How Heat Pumps work

Heat pumps are common.

Electric heat pumps are part of common household equipment.  Heat pumps are used in:

  • Fridges: these heat pumps move heat from inside the fridge to your kitchen.
  • Reverse cycle air-conditioners: these heat pumps: (1) cool by moving heat from inside your home to outside, and (2) heat, when the cycle is reversed, by moving heat from outside your home to the inside.

Heat pumps for hot water

You can use heat pumps to get your hot water.  You can run the heat pump during the day, powering the heat pump with electricity from photovoltaic solar panels.  After installing the panels and heat pump, you heat your water for free, generating no emissions. 

How a heat pump works to heat water

A good diagram here

A heat pump that heats your hot-water will move heat from the air outside your house into your hot water tank.  They have:

  • A refrigerant:  The heat pump contains a refrigerant, a liquid that boils at a low temperature like minus 26 C.
  • An electric fan on the outside of your house: It blows air over a heat exchanger and so that the air warms the liquid refrigerant in the evaporator.
  • An Evaporator:  The external air heats the refrigerant to above its low boiling point of minus 26 C. It will work even on a cold day like 5 C outside. So air heats the refrigerant which evaporates producing a gas. On a cold day, the fan has to work for longer to warm the refrigerant.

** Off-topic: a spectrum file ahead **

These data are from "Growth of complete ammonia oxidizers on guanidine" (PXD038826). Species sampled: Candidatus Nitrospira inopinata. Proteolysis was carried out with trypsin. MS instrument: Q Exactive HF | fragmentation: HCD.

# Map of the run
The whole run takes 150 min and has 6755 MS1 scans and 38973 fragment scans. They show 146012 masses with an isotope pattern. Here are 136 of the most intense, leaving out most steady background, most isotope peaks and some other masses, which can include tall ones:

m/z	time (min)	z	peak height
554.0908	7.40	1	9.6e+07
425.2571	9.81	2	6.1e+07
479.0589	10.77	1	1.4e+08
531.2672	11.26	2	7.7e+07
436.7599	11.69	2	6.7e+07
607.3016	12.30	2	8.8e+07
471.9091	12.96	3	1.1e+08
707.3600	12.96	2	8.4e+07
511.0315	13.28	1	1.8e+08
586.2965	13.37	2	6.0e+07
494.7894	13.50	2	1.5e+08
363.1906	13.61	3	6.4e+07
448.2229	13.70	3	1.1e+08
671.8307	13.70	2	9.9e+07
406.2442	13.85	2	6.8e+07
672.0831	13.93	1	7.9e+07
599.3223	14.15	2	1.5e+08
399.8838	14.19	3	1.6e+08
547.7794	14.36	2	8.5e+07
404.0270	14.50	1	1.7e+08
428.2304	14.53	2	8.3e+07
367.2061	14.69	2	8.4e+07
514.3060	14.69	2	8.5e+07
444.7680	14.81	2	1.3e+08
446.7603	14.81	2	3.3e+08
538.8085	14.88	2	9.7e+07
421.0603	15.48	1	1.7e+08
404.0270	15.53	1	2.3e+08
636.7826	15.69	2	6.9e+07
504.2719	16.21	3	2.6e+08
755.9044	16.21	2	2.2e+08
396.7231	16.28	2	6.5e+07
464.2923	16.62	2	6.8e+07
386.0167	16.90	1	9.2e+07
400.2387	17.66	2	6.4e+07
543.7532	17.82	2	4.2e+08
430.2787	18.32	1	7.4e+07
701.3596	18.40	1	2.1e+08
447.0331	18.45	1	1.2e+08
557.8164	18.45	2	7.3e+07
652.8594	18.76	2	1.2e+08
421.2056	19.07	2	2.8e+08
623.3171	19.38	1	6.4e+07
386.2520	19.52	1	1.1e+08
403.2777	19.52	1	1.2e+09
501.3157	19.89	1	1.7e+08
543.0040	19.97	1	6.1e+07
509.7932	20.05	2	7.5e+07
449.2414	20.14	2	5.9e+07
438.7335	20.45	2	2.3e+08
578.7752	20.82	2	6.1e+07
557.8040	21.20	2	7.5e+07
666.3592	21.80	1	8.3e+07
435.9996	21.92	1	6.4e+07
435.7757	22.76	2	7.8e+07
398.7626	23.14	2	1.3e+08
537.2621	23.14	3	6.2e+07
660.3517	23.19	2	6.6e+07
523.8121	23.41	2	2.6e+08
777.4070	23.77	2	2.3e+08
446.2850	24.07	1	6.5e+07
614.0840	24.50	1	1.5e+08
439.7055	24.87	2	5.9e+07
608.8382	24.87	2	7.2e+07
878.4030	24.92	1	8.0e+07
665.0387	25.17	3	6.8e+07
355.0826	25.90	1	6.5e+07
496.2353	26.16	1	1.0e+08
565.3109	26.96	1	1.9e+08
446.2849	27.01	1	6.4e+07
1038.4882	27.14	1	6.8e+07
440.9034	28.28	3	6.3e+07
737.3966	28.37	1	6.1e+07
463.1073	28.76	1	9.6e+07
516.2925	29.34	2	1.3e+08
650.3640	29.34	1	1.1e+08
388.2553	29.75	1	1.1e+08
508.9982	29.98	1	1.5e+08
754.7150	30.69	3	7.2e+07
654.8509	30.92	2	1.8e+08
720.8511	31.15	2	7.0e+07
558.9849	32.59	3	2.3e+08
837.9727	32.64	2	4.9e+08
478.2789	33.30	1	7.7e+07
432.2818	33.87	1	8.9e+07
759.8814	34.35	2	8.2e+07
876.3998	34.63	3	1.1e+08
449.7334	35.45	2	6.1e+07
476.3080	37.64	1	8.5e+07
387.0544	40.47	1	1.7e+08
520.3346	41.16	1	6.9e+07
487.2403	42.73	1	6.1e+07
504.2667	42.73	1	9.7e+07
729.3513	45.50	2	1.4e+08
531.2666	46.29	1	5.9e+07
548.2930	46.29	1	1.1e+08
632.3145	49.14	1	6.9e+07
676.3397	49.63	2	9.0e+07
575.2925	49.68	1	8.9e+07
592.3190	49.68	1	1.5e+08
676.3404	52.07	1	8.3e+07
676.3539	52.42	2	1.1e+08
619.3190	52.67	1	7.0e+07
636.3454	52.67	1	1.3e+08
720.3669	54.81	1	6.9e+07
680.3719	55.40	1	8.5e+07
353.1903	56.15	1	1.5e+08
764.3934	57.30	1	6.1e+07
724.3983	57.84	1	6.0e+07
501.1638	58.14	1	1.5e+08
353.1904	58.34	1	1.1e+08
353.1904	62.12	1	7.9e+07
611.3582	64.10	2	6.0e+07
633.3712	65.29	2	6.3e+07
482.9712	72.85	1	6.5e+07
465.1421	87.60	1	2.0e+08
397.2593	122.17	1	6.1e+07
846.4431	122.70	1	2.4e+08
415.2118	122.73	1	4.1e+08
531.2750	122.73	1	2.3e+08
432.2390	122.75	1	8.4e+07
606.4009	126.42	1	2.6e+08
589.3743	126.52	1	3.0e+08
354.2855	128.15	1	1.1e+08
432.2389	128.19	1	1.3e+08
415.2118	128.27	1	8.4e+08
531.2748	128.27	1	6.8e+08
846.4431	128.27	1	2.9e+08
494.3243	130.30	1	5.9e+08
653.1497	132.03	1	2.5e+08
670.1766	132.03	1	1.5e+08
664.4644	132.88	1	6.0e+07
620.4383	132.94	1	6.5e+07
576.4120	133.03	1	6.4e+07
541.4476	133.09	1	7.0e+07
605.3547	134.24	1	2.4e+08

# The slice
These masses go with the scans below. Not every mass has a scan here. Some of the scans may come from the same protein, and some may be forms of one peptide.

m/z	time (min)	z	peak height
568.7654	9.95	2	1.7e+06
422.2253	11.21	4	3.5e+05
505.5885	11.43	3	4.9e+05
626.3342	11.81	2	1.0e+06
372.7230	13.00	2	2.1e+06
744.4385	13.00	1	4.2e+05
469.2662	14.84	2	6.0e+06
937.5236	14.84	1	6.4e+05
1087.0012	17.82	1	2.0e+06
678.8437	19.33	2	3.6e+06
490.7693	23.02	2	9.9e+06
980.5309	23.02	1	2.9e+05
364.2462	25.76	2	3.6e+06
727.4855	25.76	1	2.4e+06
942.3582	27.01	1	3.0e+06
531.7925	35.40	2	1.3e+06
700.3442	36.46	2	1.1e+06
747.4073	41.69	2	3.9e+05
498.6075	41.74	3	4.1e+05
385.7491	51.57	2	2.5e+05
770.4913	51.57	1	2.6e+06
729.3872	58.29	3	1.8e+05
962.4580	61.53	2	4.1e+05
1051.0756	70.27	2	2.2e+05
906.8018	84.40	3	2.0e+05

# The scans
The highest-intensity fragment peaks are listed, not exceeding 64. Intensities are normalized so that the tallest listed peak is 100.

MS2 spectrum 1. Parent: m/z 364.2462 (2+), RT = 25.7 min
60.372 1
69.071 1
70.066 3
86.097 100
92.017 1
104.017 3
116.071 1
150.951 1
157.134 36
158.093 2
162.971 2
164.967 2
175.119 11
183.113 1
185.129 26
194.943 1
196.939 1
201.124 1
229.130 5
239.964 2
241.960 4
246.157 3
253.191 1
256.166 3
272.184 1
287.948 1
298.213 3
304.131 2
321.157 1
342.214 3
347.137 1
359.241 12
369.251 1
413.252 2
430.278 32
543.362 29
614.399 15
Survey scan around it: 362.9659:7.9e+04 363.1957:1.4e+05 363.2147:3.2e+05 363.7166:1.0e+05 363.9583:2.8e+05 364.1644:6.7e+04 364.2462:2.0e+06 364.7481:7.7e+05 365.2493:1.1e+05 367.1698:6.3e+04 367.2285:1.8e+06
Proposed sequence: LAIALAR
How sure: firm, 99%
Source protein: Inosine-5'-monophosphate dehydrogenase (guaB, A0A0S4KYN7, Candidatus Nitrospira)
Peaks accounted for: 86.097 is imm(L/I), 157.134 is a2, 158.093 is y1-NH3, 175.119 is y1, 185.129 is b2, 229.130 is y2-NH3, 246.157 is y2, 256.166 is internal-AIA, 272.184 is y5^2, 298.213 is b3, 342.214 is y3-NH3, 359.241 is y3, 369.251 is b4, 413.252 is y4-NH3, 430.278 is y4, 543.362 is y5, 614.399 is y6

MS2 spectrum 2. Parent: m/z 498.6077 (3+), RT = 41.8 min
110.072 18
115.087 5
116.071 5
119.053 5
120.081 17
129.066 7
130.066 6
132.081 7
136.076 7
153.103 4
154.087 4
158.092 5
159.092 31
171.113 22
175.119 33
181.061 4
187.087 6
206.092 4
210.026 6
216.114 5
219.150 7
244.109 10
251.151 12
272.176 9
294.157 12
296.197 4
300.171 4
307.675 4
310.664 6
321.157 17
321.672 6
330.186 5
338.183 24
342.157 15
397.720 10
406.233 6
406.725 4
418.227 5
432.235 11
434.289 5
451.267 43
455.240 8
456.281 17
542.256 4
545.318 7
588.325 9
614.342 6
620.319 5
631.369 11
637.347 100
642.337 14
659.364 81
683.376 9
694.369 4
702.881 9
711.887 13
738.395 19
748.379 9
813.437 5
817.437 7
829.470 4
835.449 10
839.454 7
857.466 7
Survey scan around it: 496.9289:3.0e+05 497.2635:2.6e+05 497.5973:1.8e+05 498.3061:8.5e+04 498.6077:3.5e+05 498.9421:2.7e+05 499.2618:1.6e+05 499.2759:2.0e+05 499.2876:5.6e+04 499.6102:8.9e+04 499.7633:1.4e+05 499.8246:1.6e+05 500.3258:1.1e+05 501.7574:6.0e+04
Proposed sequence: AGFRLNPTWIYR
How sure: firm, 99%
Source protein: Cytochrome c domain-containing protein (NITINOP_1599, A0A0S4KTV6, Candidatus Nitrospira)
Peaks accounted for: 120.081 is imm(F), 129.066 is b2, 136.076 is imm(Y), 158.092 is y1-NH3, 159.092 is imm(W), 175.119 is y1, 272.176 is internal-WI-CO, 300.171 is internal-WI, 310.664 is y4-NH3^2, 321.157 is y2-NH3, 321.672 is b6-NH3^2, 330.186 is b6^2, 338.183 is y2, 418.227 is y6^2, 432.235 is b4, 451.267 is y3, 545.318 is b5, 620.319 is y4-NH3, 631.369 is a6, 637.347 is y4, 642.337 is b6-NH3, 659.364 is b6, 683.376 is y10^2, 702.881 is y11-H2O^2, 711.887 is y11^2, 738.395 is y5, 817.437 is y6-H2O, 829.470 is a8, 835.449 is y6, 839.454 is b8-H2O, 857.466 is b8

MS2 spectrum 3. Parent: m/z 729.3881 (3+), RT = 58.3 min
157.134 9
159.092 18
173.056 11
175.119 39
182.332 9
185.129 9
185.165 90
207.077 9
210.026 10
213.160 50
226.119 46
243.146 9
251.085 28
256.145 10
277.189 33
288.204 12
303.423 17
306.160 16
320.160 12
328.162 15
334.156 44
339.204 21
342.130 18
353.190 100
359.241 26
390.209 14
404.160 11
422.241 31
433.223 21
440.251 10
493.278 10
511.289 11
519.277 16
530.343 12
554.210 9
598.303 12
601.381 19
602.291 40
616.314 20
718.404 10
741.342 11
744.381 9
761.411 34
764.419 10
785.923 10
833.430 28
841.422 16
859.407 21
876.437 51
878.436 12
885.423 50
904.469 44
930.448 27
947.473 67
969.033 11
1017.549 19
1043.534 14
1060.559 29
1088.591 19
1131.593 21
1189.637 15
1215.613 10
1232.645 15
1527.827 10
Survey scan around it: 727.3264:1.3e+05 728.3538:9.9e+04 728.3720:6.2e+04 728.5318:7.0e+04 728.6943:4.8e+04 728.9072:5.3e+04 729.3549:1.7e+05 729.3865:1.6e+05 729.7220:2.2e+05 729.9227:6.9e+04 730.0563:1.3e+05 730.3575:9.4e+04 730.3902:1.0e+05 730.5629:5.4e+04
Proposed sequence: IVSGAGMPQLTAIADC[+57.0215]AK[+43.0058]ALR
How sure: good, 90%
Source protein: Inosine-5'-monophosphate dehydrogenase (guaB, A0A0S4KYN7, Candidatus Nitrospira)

• A Compressor:  This gas is removed from the evaporator and compressed.  As the pressure builds, the gas gets hotter, just as your bicycle pump gets hot as you pump up your tyres.  The gas is heated to 95 C.
  • A Condenser:  The hot, pressurised gas passes its heat to where you want it, to the water in your hot water tank.  In doing this, the gas cools and condenses into a moderate temperature liquid.
  • An Expansion Valve:  The cooled gas moves from the high-pressure condenser, through an expansion valve,  returning to the where it started, in the low-pressure evaporator,  and the cycle repeats.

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